We noted that whatever the jury decides, there will be high emotions from our community. There will be strongly held opinions. There will be screaming headlines in the media that feel to many that they twist the story, sometimes beyond recognition. There will be “spin.” Already, as I went on social media last night and this morning, there is macabre rehashing of details of the case. (I myself am not immune from this…) We are all…North and South…Black and White…rich and poor…leering in on these proceedings like Roman spectators watching gladiators.

The “Hunger Games” atmosphere…the fact that every spectator becomes a commentator and “legal expert?” I must say, there is something about this that makes me a little ill.

Whatever you believe about the facts of the case, let us pause to remember that there are real lives behind the headlines. Botham Jean’s family is here in the city. No doubt, Amber Guyger’s is too. They must now walk the gauntlet of this social and paid media frenzy each and every day. I pray for them. I hope you will too, whatever you hope happens in the case.

One of the most powerful moments in that meeting of clergy last week was when one colleague said that our “calling” post-verdict must be to allow people the space for whatever reaction they have. To not judge, criticize, or explain away the feelings of anybody.

I think that’s a very powerful observation.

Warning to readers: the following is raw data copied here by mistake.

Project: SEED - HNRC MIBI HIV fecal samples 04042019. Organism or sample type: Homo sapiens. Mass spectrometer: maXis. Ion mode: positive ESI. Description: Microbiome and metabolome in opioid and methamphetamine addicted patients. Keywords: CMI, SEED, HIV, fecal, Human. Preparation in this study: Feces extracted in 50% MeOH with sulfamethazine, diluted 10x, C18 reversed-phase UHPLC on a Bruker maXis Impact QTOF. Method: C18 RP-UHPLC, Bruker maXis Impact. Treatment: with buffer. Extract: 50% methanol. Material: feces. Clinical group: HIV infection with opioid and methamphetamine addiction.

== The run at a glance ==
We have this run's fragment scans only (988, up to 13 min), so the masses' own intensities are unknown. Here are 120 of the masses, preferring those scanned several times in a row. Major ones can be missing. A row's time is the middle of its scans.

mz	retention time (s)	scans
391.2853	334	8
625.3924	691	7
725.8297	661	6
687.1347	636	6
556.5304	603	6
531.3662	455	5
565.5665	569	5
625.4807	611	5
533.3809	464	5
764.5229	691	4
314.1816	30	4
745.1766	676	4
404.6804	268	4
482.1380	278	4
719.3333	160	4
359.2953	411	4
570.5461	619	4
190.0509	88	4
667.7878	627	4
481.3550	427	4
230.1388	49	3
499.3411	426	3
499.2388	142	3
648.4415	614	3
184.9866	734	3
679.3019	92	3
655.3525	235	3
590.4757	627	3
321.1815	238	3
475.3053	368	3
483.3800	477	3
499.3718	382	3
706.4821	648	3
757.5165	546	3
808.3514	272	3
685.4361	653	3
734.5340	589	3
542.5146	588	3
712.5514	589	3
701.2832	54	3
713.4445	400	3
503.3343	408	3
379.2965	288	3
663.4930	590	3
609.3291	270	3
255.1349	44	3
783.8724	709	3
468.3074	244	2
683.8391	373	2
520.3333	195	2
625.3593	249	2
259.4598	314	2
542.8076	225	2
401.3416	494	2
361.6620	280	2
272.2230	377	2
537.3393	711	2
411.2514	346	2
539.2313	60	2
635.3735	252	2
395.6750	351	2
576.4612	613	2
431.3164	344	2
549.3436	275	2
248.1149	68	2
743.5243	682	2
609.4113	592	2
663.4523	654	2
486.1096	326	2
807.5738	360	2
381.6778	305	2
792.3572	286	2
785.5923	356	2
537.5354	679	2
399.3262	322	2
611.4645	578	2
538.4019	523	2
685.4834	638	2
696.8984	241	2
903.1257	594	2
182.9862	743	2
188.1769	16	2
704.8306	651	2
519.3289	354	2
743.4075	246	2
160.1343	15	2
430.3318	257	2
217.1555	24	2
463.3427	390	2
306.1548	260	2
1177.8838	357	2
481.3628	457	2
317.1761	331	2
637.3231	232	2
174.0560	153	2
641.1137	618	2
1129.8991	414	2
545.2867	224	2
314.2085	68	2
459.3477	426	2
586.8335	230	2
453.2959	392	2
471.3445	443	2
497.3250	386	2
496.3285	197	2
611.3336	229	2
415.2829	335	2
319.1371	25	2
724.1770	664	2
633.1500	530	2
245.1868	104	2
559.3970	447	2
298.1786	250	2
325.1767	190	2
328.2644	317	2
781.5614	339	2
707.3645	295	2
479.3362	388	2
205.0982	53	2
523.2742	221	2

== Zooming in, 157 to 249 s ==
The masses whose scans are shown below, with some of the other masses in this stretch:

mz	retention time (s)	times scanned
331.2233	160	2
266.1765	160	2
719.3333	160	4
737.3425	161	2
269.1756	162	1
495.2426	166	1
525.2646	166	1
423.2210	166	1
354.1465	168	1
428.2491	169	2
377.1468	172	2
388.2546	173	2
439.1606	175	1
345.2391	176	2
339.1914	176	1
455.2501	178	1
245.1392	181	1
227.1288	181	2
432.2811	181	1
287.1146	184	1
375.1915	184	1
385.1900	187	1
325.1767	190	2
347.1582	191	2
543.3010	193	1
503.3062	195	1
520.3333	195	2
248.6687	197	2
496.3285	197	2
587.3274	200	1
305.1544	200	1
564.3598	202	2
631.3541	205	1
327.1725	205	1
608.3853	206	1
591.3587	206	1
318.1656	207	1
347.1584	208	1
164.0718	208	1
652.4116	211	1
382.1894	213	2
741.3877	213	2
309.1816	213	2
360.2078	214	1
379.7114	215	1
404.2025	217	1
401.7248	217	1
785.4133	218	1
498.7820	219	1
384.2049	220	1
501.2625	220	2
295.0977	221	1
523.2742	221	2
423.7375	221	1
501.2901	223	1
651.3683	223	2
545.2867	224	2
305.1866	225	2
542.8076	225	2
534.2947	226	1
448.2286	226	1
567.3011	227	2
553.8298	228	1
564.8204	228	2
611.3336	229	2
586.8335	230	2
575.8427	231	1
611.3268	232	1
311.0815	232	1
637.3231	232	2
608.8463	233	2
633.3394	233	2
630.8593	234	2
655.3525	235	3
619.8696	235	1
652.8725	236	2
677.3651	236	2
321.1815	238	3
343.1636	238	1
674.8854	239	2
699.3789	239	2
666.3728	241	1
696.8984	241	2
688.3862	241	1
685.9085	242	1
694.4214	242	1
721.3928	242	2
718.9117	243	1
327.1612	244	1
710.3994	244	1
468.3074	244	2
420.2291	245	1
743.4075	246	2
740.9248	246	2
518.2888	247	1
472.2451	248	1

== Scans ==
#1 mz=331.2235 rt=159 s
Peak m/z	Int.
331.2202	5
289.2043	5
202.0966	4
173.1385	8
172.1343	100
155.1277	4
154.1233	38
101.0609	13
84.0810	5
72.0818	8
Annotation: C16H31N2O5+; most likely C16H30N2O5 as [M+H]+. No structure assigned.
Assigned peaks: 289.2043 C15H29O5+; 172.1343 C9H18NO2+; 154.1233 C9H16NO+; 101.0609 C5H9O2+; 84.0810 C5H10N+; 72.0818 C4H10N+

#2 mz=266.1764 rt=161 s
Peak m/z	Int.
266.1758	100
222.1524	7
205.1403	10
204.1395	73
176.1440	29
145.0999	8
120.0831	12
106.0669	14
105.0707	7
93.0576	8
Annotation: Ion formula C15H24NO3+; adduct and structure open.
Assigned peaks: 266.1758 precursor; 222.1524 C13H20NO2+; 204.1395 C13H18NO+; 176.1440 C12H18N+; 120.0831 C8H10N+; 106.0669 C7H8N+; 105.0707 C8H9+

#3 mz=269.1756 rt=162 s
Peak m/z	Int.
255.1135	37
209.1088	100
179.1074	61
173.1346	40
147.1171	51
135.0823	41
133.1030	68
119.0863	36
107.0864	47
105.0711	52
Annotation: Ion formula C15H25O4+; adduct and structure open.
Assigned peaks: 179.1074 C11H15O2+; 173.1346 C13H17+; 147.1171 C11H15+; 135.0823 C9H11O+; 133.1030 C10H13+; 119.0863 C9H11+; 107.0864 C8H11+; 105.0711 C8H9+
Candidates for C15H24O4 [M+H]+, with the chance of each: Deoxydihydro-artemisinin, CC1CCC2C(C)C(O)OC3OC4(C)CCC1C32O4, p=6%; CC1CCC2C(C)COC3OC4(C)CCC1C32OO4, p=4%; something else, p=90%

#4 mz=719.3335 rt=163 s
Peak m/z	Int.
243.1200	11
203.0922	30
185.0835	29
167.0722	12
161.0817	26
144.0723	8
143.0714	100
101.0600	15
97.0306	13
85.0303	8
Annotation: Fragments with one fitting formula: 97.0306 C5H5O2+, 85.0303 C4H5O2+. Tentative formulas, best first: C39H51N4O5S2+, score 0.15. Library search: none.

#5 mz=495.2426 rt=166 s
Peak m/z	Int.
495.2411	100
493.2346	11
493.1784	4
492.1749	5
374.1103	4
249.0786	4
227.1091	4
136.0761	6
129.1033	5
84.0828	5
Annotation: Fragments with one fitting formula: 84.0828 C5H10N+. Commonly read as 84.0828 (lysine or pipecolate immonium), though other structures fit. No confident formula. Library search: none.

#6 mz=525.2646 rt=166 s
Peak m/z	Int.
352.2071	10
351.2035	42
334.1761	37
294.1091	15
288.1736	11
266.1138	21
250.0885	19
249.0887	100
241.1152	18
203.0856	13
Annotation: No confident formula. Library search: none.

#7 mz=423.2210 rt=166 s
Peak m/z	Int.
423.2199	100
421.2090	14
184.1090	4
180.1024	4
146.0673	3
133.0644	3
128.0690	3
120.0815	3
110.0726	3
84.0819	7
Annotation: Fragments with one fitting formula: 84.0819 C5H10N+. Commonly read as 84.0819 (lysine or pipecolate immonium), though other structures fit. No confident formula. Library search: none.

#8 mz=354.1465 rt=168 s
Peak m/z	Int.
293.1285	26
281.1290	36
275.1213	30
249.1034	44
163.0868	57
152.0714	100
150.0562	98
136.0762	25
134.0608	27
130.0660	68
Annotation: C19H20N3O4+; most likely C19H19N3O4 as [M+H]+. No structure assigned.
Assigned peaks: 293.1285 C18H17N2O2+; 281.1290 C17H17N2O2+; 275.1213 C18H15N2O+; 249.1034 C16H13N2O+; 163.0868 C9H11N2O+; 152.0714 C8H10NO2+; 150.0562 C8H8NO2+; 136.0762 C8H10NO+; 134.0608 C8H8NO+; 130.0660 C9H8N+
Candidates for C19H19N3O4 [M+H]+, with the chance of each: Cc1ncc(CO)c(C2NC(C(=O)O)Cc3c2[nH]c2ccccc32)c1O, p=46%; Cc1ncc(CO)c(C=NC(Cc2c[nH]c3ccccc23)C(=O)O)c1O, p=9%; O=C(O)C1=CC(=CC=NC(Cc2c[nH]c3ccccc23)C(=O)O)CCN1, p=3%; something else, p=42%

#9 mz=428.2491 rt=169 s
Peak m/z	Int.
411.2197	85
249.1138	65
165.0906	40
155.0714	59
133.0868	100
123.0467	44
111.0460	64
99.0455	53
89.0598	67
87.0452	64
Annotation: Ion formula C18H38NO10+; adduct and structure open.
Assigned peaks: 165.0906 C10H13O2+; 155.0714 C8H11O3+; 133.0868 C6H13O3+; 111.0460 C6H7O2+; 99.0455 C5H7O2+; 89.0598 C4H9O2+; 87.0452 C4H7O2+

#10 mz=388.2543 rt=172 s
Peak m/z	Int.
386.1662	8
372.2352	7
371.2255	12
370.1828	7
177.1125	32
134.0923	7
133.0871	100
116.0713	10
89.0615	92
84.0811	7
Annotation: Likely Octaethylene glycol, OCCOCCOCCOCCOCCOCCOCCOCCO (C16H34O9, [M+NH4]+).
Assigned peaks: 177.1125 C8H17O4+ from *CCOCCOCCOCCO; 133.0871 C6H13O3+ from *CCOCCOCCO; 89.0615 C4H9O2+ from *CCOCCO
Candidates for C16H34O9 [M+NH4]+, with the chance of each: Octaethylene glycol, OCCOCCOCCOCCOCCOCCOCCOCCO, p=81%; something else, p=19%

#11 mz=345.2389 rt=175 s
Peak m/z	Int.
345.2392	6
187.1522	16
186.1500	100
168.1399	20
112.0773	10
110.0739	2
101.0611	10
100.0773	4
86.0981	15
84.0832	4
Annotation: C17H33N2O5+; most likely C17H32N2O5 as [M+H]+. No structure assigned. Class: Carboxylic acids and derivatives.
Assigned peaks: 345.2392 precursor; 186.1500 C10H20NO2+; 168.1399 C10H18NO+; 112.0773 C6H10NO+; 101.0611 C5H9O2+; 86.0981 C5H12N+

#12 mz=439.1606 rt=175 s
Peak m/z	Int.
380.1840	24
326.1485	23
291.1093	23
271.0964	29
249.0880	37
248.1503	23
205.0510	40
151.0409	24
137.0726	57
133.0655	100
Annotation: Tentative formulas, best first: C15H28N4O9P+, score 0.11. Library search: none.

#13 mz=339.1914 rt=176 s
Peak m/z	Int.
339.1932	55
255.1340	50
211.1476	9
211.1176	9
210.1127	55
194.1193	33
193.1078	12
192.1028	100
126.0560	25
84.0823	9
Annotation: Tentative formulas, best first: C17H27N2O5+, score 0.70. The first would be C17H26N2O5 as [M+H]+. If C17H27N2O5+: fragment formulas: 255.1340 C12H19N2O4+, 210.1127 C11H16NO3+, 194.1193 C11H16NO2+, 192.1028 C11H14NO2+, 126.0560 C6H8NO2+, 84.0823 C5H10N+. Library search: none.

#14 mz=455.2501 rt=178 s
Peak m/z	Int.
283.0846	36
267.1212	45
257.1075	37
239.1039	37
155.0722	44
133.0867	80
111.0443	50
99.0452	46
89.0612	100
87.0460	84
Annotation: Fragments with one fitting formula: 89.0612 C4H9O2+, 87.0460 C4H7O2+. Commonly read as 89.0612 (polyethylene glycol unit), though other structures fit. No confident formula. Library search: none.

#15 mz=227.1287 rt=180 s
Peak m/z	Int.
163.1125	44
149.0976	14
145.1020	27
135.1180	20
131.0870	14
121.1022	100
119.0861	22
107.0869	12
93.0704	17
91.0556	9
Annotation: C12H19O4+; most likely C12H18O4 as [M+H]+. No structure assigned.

Simply know…there are clergy of all faiths, across this city, who are ready to hold space for the emotion and feeling that will come from the verdict. I hope to be a part of that. I hope that whatever your views, you will listen to those who think and feel differently from you.

I have written of my own views of the case online, will repost those views at my blog today if you are interested in finding them. Sufficed to say, though, I hope to “hold space” in the crucible of this moment, for all the people of Kessler and North Oak Cliff, whatever your view of this trial.

Malcolm Gladwell’s new book “Talking to Strangers” is deeply affecting me in all of this. The basic premise of the book is that we are all really *bad* at talking to, and understanding, the people we encounter as “strangers.” We misread their body language, their non-verbal cues. Sometimes even their clear verbal language too.

The problem, of course, is that we now live in a world of “strangers.” We live in a world of folks with different social, political and spiritual views than ours. He suggests that we must re-remember how to be compassionate, thoughtful, and above all how we must not “assume” when we are connected to those who are different from us.

That’s helpful to me. It’s also, of course, our calling as Christians. Jesus is the one who reminds us that the “stranger” is actually a member of our family (As Dr. Owen Ross reminded us last Sunday). Our calling is to love the stranger, the outsider, the “different” as ourself…as our family.

We are blessed with living and worshipping in a very diverse neighborhood where we get to practice “talking to strangers” all the time. That’s a blessing we can share with our world. So, pray for our city. For everyone here. And pray that we, here at Kessler, might be beacons of light, and agents of change during a difficult few weeks here in Dallas.